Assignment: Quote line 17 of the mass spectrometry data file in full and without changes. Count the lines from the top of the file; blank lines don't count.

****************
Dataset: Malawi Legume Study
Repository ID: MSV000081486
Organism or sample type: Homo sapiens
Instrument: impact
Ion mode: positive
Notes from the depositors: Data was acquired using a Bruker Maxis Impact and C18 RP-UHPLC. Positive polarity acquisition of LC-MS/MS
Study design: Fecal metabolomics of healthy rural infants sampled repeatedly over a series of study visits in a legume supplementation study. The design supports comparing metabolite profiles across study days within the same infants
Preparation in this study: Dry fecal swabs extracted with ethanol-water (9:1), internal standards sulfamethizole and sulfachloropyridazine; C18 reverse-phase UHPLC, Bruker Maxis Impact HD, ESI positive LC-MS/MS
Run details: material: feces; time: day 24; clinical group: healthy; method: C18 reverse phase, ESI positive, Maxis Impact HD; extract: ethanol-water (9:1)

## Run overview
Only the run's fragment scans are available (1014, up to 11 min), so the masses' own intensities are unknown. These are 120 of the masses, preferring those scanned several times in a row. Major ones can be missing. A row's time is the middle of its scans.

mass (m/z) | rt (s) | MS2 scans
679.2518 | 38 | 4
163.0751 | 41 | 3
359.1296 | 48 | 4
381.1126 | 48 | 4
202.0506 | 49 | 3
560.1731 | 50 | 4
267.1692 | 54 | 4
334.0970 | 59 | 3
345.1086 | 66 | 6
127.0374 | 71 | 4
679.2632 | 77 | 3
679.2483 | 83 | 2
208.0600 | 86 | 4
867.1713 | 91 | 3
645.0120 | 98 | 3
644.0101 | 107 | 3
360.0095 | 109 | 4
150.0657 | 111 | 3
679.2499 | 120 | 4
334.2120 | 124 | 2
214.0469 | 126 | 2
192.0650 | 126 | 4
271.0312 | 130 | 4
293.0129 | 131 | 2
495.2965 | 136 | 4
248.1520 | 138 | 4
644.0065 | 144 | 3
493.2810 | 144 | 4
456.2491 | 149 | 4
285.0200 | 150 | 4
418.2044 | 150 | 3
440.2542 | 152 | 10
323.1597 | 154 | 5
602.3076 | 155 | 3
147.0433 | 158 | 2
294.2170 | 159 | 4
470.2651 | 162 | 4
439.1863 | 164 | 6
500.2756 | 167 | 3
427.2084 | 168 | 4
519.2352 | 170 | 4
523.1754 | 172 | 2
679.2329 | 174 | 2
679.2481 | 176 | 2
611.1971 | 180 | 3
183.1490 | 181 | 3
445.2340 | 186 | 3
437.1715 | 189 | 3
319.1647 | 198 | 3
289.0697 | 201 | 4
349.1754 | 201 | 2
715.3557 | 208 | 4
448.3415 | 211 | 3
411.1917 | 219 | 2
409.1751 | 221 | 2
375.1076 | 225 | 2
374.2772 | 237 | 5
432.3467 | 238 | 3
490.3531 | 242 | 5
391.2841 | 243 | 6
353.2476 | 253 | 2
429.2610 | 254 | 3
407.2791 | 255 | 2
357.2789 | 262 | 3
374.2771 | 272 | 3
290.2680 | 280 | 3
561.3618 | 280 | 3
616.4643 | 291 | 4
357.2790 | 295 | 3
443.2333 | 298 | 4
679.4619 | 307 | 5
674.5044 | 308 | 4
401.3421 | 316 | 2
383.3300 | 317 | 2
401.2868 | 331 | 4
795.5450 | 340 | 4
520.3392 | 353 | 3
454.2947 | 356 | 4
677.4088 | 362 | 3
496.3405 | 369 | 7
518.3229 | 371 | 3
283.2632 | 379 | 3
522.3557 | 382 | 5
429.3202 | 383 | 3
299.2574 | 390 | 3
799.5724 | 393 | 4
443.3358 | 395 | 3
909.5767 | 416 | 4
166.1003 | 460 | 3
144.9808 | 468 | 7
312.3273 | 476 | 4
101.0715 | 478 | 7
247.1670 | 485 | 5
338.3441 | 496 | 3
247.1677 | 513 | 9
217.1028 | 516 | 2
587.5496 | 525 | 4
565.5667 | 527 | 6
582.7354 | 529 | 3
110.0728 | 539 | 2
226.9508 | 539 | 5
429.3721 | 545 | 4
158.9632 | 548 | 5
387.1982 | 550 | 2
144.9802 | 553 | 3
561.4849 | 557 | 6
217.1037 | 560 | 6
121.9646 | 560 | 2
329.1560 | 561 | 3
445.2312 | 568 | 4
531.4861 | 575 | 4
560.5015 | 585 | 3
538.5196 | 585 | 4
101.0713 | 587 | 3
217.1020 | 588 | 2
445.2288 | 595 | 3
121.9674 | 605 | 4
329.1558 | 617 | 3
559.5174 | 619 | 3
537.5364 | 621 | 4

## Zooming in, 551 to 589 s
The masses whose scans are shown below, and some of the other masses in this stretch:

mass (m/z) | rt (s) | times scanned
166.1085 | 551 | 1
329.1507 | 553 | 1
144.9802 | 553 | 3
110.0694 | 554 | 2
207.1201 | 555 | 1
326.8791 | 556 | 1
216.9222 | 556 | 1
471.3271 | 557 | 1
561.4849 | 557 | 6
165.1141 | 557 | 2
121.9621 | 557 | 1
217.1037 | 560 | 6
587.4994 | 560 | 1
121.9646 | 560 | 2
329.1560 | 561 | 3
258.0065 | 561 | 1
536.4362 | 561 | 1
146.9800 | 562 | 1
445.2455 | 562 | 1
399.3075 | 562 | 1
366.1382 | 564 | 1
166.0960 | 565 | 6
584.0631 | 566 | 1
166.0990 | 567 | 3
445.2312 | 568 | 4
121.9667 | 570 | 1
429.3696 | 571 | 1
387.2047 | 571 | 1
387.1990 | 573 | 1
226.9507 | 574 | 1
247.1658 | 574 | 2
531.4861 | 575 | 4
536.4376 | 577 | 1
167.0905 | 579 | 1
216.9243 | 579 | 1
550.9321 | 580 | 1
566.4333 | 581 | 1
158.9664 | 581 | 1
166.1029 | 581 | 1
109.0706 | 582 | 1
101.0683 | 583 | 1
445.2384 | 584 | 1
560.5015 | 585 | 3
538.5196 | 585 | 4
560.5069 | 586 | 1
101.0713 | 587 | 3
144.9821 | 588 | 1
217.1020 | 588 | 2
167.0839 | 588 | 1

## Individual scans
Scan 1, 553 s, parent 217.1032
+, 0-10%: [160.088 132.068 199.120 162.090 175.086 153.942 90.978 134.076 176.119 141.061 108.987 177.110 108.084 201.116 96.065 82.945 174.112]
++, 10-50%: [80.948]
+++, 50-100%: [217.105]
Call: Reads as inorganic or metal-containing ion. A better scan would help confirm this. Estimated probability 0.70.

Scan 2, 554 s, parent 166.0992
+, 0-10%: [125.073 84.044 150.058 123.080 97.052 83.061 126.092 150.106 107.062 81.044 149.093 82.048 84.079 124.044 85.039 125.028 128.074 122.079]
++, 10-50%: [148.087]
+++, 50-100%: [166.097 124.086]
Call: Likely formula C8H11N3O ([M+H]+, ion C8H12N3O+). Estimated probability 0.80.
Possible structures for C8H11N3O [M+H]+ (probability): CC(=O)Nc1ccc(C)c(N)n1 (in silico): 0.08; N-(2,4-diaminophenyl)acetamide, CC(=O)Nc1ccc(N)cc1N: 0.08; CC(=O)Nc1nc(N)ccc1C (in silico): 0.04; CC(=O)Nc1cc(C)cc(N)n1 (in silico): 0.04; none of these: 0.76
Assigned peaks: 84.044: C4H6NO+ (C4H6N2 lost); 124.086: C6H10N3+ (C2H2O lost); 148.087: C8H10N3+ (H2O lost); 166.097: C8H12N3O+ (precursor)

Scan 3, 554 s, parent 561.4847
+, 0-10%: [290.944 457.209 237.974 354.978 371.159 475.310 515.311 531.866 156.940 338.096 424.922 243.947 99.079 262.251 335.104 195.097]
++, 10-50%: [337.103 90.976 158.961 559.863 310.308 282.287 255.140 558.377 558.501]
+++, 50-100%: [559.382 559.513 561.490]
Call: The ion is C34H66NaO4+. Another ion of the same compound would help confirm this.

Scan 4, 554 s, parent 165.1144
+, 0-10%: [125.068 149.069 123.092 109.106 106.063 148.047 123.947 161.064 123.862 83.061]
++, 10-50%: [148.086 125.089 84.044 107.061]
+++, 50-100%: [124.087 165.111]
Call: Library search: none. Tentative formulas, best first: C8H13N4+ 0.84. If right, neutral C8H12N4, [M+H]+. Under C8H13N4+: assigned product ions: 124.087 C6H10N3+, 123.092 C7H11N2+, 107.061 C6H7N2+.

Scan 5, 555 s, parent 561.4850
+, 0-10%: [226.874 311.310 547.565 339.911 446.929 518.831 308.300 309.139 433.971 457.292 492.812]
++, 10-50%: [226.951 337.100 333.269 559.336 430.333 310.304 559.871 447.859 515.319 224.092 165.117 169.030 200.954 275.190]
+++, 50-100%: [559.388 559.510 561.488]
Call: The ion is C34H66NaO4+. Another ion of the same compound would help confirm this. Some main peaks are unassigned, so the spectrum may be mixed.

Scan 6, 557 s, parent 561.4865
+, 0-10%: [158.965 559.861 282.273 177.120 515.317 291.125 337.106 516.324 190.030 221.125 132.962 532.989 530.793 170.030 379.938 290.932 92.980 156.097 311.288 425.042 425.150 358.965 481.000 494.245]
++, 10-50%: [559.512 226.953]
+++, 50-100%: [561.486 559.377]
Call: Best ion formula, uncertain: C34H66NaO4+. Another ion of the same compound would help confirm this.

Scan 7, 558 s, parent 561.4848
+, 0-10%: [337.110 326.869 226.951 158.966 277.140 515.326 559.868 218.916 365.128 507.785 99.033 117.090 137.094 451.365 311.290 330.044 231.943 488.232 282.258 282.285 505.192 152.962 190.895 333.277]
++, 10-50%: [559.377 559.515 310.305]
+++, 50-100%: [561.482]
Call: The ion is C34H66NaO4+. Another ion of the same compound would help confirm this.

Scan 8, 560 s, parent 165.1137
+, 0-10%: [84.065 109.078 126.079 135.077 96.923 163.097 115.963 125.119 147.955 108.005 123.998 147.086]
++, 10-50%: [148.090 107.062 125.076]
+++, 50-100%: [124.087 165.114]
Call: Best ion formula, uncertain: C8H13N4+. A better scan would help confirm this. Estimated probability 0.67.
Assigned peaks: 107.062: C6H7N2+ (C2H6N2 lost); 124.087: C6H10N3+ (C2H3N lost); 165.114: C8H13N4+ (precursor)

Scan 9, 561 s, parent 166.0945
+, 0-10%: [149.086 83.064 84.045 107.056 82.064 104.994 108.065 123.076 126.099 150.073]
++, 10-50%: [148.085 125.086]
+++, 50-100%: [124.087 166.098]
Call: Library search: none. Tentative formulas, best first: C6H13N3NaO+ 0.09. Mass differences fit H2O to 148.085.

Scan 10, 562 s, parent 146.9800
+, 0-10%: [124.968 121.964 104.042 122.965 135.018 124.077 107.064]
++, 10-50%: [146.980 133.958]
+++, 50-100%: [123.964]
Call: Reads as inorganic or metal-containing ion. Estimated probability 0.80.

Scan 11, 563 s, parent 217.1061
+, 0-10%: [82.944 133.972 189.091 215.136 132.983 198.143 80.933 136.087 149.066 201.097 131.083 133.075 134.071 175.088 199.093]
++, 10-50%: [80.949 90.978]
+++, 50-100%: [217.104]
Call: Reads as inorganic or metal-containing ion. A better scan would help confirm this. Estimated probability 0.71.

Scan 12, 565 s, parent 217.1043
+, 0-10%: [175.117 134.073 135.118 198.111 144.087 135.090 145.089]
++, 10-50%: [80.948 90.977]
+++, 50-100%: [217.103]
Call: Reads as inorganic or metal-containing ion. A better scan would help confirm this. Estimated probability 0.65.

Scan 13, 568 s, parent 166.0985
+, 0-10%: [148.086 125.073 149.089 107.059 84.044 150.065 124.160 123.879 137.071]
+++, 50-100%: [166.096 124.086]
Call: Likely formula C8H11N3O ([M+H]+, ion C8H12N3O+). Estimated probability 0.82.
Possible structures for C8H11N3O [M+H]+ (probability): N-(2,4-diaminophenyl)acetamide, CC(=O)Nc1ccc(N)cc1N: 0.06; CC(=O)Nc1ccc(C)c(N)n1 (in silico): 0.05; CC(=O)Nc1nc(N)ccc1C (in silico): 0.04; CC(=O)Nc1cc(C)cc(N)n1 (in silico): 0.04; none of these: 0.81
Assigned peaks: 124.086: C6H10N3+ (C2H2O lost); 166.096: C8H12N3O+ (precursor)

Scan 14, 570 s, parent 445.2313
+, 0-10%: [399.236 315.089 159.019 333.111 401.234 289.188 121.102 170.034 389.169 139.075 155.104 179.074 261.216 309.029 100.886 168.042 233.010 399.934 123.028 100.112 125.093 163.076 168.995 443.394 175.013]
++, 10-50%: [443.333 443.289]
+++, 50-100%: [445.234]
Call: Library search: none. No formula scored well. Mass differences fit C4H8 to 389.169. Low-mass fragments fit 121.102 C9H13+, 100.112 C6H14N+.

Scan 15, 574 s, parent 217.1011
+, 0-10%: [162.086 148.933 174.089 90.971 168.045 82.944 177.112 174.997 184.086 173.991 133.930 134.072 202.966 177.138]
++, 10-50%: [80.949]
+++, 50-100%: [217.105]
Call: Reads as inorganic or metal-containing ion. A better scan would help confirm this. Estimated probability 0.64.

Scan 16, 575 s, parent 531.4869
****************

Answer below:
202.0506 | 49 | 3